Poetry by Jade Melissa Stuart from the book ‘A Wish Upon Words,’ which is available from Amazon –
You can find more of Jade’s poetry here at;
Some people say, that grief washes over you like waves. Those some people, are absolutely right.
When the morning approaches, it hits my body before my mind even has the chance to wake up and acknowledge the day. I feel it; a solid, heavy burning weight, like my heart has been set alight before I even open my eyes. And then I do, and the anchor of reality sinks me.
This is how I have spent each and every once of my mornings for the past 3 months. Most of these days, I have succeeded to bite down hard and talk myself in to getting out of bed and facing the day. Others, I have not.
One day, around three weeks ago, I woke up and realised that I did not want to live. This was not a passive, drifting thought. This was a certified, stubborn fact. I did not want to be here. The weightiness of Bipolar depression, of a spiral hard hitting life events, a year worth of losses, are an unhealthy concoction for the mind and the spirit.
I went to see my GP just before the truth occurred to me, an she suggested that I increased by anti-depressant up by double. I reluctantly took the prescription, paid for the charge regardless of not being able to afford them and started on my higher dose. Then a few days later, I stopped. I stopped taking my meds altogether.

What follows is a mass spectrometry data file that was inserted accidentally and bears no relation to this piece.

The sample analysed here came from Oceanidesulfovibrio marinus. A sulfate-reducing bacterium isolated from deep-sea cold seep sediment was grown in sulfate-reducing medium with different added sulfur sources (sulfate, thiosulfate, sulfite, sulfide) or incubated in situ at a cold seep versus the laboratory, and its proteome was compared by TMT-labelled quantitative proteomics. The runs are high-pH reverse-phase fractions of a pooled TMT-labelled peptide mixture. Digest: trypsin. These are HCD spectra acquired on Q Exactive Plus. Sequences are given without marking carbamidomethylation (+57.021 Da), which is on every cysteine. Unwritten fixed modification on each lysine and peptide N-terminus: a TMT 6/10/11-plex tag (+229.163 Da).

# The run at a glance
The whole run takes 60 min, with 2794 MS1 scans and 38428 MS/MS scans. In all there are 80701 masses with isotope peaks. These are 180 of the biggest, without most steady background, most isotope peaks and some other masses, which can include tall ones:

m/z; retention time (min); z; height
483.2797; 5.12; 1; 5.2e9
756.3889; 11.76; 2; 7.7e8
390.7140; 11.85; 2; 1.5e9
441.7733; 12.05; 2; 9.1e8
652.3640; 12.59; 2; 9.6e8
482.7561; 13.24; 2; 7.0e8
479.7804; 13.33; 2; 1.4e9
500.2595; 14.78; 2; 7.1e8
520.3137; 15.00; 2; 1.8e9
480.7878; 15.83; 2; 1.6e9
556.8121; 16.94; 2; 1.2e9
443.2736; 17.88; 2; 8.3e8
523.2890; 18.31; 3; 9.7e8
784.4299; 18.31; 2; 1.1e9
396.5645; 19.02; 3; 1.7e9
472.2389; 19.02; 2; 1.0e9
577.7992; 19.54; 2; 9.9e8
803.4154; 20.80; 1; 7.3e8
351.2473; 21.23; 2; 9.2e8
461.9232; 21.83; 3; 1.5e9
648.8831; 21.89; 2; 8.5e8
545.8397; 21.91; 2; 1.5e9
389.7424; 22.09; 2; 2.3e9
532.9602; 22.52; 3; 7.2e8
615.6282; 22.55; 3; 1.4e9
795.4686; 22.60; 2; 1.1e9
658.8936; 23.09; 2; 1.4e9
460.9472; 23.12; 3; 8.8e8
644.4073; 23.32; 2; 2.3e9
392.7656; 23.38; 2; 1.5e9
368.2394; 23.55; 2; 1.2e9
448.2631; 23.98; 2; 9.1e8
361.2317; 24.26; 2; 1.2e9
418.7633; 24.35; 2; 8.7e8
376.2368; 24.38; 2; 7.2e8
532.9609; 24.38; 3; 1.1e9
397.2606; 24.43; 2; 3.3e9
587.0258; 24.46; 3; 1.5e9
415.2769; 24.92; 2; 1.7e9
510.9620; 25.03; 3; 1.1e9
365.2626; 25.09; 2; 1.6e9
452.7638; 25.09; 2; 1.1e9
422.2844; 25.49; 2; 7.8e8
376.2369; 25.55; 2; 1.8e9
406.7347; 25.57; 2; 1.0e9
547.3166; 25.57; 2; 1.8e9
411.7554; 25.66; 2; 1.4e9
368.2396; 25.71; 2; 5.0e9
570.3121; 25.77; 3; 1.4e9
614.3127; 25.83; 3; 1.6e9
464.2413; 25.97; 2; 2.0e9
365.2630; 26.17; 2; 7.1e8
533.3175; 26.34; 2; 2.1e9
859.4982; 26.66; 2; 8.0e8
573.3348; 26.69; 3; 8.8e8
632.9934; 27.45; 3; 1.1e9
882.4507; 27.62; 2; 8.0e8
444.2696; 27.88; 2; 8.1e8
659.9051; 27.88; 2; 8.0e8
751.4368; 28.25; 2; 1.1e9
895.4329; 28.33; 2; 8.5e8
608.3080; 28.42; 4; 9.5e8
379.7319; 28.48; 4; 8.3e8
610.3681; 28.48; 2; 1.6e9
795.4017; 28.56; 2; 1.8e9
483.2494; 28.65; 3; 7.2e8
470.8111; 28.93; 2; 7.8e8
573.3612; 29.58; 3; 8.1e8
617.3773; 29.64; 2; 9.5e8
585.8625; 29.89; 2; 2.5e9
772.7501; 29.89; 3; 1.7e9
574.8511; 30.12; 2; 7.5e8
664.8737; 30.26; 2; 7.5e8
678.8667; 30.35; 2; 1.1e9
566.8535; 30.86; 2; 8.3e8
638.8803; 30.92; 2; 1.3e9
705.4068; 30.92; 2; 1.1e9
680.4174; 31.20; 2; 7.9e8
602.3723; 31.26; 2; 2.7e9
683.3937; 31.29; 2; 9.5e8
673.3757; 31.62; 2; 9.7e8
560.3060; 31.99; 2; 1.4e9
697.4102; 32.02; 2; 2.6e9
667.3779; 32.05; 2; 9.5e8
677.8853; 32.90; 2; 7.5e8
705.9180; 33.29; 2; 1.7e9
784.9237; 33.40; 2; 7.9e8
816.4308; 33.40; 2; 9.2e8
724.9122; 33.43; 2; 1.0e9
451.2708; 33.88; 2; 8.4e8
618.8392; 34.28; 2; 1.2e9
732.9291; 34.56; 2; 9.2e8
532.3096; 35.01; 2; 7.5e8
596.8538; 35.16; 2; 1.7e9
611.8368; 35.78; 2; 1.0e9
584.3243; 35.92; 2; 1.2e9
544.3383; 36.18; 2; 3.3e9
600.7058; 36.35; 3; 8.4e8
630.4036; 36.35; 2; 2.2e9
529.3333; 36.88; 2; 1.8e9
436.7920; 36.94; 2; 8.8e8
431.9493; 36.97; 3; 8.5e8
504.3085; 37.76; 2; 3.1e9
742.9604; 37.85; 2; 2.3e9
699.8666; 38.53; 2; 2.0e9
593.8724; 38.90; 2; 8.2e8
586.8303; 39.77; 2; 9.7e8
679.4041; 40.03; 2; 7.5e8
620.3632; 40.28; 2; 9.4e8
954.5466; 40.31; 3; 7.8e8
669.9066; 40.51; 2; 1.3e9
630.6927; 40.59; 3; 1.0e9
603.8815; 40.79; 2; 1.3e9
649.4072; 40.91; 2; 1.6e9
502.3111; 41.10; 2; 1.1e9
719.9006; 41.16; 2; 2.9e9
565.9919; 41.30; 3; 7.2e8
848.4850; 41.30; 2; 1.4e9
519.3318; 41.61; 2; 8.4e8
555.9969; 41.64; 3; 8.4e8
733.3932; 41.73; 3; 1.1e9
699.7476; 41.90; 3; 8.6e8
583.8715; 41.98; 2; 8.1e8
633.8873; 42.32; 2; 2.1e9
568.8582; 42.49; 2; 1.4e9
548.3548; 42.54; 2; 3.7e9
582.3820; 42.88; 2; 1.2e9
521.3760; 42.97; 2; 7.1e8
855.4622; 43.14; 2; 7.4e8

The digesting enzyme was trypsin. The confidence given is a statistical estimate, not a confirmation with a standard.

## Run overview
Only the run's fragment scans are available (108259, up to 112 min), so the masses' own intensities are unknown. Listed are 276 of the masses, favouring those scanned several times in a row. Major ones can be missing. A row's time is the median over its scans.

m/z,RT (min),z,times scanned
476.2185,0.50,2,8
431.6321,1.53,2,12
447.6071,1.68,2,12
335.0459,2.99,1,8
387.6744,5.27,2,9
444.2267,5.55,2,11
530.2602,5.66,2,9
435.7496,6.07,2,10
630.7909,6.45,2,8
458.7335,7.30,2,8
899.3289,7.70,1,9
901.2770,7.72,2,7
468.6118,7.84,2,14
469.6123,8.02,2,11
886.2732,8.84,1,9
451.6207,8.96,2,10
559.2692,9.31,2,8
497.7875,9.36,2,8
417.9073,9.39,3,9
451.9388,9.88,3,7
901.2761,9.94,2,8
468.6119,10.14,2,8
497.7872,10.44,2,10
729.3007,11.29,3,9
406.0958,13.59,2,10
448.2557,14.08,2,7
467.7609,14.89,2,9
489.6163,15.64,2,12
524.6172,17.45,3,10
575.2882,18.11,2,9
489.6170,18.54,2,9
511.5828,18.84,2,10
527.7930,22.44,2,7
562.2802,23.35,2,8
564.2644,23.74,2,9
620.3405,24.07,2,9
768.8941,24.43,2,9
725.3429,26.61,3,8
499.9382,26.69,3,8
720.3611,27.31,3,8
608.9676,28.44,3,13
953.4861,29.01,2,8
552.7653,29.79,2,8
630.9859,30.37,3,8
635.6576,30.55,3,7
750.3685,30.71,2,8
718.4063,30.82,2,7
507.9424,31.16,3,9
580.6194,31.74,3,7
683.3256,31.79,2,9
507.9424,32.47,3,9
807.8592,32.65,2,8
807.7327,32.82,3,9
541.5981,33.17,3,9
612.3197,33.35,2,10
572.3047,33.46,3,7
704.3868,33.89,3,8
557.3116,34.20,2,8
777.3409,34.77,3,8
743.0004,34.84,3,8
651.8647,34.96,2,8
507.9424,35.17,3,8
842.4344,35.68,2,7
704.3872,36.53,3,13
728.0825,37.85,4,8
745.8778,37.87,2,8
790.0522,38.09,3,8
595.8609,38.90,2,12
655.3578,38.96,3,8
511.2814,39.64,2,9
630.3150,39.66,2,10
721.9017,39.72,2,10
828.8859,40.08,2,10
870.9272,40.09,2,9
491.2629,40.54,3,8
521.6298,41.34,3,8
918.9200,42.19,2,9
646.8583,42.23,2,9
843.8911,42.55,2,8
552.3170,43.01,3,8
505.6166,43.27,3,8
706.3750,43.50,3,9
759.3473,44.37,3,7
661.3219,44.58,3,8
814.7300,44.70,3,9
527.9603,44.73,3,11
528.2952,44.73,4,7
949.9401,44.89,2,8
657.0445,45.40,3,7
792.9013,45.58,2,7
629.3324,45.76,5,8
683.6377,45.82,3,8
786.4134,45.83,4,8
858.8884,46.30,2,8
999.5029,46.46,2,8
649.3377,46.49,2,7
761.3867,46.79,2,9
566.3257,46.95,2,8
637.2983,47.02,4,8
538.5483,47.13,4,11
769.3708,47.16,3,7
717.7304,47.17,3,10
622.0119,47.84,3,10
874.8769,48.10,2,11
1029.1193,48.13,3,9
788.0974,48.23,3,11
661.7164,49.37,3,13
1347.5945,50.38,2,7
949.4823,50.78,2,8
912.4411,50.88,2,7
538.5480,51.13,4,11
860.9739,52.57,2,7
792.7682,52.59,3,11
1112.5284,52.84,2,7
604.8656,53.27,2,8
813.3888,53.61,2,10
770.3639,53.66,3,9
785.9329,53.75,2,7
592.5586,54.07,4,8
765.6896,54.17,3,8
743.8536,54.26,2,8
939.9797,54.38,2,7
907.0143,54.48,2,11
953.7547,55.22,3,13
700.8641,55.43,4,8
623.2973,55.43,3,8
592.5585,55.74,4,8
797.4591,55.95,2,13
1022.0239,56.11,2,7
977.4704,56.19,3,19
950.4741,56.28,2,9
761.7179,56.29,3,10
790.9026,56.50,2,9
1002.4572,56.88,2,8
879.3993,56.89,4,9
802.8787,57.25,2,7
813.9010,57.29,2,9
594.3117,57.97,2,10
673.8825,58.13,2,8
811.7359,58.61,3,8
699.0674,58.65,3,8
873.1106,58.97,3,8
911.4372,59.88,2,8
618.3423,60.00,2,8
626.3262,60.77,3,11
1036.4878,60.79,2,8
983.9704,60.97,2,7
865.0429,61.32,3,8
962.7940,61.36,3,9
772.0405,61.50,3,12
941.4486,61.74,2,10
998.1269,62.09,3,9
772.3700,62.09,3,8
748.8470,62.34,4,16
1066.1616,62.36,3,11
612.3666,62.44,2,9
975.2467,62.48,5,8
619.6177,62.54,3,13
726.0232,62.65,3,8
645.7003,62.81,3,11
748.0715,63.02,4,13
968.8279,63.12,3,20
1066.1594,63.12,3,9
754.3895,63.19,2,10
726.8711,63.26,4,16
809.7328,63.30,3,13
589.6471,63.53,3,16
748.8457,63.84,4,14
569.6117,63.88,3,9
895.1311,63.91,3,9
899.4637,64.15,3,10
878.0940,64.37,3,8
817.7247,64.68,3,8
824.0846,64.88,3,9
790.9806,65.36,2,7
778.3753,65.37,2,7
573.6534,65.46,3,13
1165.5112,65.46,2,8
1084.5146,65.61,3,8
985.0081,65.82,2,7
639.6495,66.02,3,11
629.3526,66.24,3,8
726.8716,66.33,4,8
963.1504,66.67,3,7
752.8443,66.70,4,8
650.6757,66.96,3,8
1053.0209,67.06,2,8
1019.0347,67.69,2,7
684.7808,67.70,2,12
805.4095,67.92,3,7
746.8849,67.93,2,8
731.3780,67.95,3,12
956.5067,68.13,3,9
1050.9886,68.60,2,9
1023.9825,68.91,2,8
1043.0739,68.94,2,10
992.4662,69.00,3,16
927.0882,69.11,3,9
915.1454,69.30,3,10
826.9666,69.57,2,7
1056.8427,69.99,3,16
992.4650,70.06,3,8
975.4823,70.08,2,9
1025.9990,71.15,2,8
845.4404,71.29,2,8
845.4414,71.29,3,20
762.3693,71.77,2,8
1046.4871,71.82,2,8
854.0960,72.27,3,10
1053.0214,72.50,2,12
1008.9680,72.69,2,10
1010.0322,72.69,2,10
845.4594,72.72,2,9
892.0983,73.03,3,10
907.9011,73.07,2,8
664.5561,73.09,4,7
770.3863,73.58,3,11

You would have thought, having lived with this for years exactly how dangerous it is to just stop, that I would have accumulated at least some wisdom to keep me alive along the way. The last time I stopped taking them, I ended up attempting to drive to the hospital to seek help but instead had a brain blip and ended up manically driving to another country instead. The time before that, I also had another brain blip, but this time it happened in an Asda Superstore which resulted in me being chaperoned by an ambulance and being left hovering around in A&E with none of the medical staff not knowing what to do with me. But no, I got to the point where everything that had a point did not have a point anymore. Including taking my medication. They were not working, so what was the point in taking them?
And so I fell. I fell further than what I thought could be humanly possible.
One night, out of panic, frustration, anger at the world and with the impulse to kick and scream and do something at least, I ran out of the house, got in the car and put my foot down. I ended up in the hills, in the middle of the night but instead of screaming or doing something stupid, I fumbled around frantically for a pen and ripped a scrap of paper and wrote the first thing my hand would write, without even thinking of what I was writing. I wrote one word and then froze with it.
Fraud. Is that what I have been feeling all this time? A fraud? The answer was yes. I did not feel like I belonged. I don’t belong in a room full of people. I don’t belong in society. My thoughts, my beliefs, my morals were all different and it pushed me further and further from this planet until I got pushed so far I could not find my way back in to it.